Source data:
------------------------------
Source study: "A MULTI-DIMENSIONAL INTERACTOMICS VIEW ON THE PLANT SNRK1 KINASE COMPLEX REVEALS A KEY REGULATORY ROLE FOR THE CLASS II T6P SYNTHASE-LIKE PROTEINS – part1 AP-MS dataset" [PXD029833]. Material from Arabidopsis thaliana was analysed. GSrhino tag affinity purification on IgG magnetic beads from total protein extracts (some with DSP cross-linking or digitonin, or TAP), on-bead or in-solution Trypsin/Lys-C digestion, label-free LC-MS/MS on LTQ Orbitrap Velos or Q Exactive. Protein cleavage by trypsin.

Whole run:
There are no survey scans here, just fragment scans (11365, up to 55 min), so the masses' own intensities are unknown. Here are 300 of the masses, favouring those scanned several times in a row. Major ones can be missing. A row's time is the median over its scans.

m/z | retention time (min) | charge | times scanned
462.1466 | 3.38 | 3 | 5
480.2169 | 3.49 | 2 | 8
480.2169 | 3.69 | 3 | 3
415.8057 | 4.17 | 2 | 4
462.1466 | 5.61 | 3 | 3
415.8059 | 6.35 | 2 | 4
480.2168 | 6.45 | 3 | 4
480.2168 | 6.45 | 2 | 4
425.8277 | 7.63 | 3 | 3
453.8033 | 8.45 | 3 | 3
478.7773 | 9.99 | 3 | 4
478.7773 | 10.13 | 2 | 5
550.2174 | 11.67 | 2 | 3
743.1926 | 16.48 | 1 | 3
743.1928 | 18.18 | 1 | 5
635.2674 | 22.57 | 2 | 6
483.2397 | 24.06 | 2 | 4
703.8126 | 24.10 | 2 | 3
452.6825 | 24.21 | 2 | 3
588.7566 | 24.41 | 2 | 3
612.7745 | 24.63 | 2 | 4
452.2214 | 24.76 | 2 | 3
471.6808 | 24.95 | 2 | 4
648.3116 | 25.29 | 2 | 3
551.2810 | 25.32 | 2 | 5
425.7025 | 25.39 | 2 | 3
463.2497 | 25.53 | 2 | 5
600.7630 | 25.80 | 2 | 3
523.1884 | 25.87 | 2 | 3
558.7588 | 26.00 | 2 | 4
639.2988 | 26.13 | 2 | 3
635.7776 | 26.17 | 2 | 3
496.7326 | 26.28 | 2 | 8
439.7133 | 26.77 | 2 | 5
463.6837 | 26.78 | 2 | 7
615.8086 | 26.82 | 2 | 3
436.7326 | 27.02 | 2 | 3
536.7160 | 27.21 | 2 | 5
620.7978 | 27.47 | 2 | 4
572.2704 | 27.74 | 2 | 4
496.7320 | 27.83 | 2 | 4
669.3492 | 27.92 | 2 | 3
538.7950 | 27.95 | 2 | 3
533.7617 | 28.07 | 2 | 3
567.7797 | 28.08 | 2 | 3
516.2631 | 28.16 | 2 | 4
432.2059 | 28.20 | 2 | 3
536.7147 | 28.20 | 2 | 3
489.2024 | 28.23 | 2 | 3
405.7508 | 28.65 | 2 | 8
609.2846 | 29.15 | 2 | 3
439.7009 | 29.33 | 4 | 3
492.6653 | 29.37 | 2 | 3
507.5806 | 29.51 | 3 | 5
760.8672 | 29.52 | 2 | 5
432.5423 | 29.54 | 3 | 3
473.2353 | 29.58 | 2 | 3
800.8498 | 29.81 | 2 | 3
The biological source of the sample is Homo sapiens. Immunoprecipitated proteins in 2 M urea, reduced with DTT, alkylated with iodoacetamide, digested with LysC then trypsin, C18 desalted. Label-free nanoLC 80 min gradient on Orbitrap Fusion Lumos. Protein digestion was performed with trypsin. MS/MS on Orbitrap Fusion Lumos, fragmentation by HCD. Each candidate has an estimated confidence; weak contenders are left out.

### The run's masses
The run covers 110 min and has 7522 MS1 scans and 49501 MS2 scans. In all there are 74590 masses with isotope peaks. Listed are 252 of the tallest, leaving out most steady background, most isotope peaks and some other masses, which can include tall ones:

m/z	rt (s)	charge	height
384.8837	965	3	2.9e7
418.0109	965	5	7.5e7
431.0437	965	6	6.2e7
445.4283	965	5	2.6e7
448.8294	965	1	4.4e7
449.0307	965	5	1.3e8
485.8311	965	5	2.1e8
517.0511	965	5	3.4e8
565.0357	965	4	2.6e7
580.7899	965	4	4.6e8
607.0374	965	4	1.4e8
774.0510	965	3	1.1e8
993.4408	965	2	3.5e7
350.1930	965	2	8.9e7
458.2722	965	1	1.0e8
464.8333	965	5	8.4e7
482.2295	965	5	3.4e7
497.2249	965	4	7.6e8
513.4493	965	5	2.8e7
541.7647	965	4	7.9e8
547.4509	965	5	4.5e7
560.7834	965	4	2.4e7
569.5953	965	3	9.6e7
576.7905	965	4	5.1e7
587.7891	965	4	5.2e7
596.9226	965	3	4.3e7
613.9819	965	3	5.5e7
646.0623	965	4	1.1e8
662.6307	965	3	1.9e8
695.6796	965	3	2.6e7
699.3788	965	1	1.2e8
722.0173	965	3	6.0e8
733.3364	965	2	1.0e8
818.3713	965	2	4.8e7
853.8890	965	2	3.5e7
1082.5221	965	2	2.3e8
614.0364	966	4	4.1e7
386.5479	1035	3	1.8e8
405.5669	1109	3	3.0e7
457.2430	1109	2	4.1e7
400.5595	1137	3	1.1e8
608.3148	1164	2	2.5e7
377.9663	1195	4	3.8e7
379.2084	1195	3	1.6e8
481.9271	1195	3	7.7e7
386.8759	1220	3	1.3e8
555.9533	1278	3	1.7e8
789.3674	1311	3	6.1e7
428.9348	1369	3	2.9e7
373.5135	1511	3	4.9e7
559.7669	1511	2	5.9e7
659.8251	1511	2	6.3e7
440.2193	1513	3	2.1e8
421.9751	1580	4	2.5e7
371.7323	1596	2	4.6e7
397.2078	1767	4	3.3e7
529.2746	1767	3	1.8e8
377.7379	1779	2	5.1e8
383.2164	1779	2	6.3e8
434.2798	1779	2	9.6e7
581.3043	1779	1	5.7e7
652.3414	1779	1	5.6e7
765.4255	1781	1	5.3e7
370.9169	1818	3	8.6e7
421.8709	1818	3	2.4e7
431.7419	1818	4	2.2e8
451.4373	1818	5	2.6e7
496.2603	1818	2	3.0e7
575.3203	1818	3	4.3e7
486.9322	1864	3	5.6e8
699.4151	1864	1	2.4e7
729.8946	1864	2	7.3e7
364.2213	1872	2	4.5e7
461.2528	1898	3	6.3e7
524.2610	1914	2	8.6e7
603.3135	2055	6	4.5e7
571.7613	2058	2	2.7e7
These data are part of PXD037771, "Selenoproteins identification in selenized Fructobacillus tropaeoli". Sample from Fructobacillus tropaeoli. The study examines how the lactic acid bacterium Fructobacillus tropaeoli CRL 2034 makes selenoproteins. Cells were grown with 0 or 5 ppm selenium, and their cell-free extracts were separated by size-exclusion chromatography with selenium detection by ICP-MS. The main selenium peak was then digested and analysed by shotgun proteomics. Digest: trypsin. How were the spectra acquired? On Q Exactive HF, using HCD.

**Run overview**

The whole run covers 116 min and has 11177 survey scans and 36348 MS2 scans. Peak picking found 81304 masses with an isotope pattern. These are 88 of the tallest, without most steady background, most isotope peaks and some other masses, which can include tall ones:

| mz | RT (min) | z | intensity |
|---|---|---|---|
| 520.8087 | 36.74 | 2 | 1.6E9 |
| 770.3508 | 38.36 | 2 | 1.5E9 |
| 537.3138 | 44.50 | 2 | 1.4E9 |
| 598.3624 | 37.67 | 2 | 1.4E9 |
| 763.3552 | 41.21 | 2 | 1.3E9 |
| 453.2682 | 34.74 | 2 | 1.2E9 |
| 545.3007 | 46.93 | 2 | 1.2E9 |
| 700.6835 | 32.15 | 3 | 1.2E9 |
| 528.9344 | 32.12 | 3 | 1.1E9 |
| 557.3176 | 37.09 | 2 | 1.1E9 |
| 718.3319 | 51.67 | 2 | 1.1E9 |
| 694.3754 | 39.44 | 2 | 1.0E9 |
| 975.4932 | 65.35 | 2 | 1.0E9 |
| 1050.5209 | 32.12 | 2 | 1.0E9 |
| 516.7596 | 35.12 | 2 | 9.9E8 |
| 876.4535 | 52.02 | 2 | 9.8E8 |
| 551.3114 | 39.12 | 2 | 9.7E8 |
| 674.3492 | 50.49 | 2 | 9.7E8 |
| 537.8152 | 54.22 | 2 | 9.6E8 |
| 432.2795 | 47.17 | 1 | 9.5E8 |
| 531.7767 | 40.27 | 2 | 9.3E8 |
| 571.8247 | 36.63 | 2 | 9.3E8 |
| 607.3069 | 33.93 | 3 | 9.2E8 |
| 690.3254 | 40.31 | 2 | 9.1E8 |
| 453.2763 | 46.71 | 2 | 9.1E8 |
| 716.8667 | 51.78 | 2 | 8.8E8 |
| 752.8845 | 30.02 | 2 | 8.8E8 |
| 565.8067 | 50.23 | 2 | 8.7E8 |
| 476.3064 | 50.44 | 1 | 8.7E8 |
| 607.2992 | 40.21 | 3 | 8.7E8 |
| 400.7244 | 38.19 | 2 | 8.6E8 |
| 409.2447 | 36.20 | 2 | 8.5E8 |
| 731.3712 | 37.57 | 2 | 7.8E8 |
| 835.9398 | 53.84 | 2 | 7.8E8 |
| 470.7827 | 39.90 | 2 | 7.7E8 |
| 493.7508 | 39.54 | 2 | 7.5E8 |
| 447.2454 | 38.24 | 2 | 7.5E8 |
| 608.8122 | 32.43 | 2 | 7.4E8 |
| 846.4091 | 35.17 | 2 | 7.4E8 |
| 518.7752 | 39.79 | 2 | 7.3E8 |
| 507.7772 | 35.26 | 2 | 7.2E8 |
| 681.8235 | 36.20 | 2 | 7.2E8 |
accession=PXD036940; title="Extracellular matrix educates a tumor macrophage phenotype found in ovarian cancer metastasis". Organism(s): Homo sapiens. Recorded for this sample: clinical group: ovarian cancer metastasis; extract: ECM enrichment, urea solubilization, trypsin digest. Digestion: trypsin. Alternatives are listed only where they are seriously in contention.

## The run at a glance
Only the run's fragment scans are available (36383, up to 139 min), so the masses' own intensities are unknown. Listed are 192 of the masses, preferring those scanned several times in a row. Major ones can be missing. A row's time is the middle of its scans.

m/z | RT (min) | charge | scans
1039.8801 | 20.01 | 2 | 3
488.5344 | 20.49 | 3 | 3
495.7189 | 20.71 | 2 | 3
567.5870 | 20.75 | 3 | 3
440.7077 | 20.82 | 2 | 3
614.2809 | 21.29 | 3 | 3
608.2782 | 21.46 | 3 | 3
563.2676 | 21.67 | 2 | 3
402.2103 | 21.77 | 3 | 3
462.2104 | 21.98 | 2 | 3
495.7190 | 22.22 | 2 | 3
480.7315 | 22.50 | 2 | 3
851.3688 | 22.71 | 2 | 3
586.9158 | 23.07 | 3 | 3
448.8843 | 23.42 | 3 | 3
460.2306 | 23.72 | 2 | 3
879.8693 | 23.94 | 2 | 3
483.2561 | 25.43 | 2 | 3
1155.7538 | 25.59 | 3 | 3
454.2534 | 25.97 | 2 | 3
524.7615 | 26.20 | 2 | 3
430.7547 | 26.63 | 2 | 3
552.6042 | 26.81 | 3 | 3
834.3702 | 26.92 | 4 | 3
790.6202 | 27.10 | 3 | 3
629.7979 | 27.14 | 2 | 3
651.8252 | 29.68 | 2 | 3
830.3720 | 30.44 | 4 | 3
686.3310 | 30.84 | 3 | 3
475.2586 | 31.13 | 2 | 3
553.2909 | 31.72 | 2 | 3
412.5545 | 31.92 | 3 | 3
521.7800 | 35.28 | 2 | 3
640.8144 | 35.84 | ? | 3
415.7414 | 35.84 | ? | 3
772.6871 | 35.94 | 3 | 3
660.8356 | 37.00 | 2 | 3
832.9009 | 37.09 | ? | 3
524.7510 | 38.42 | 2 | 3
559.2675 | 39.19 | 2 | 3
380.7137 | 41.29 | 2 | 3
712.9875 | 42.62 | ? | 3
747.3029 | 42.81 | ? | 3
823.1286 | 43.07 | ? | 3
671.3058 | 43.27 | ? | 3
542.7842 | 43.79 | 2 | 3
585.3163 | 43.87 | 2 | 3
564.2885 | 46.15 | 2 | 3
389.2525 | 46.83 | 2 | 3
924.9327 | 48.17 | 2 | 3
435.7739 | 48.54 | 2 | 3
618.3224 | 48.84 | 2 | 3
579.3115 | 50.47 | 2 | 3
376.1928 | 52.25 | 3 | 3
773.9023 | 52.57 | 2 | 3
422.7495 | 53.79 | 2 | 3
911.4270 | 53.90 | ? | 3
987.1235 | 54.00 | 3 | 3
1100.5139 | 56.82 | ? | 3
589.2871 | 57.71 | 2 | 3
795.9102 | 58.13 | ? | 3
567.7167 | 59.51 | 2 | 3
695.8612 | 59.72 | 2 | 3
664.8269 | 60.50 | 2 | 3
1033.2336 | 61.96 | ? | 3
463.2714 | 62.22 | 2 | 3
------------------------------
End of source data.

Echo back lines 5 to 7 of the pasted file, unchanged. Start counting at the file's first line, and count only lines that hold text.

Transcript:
462.1466 | 3.38 | 3 | 5
480.2169 | 3.49 | 2 | 8
480.2169 | 3.69 | 3 | 3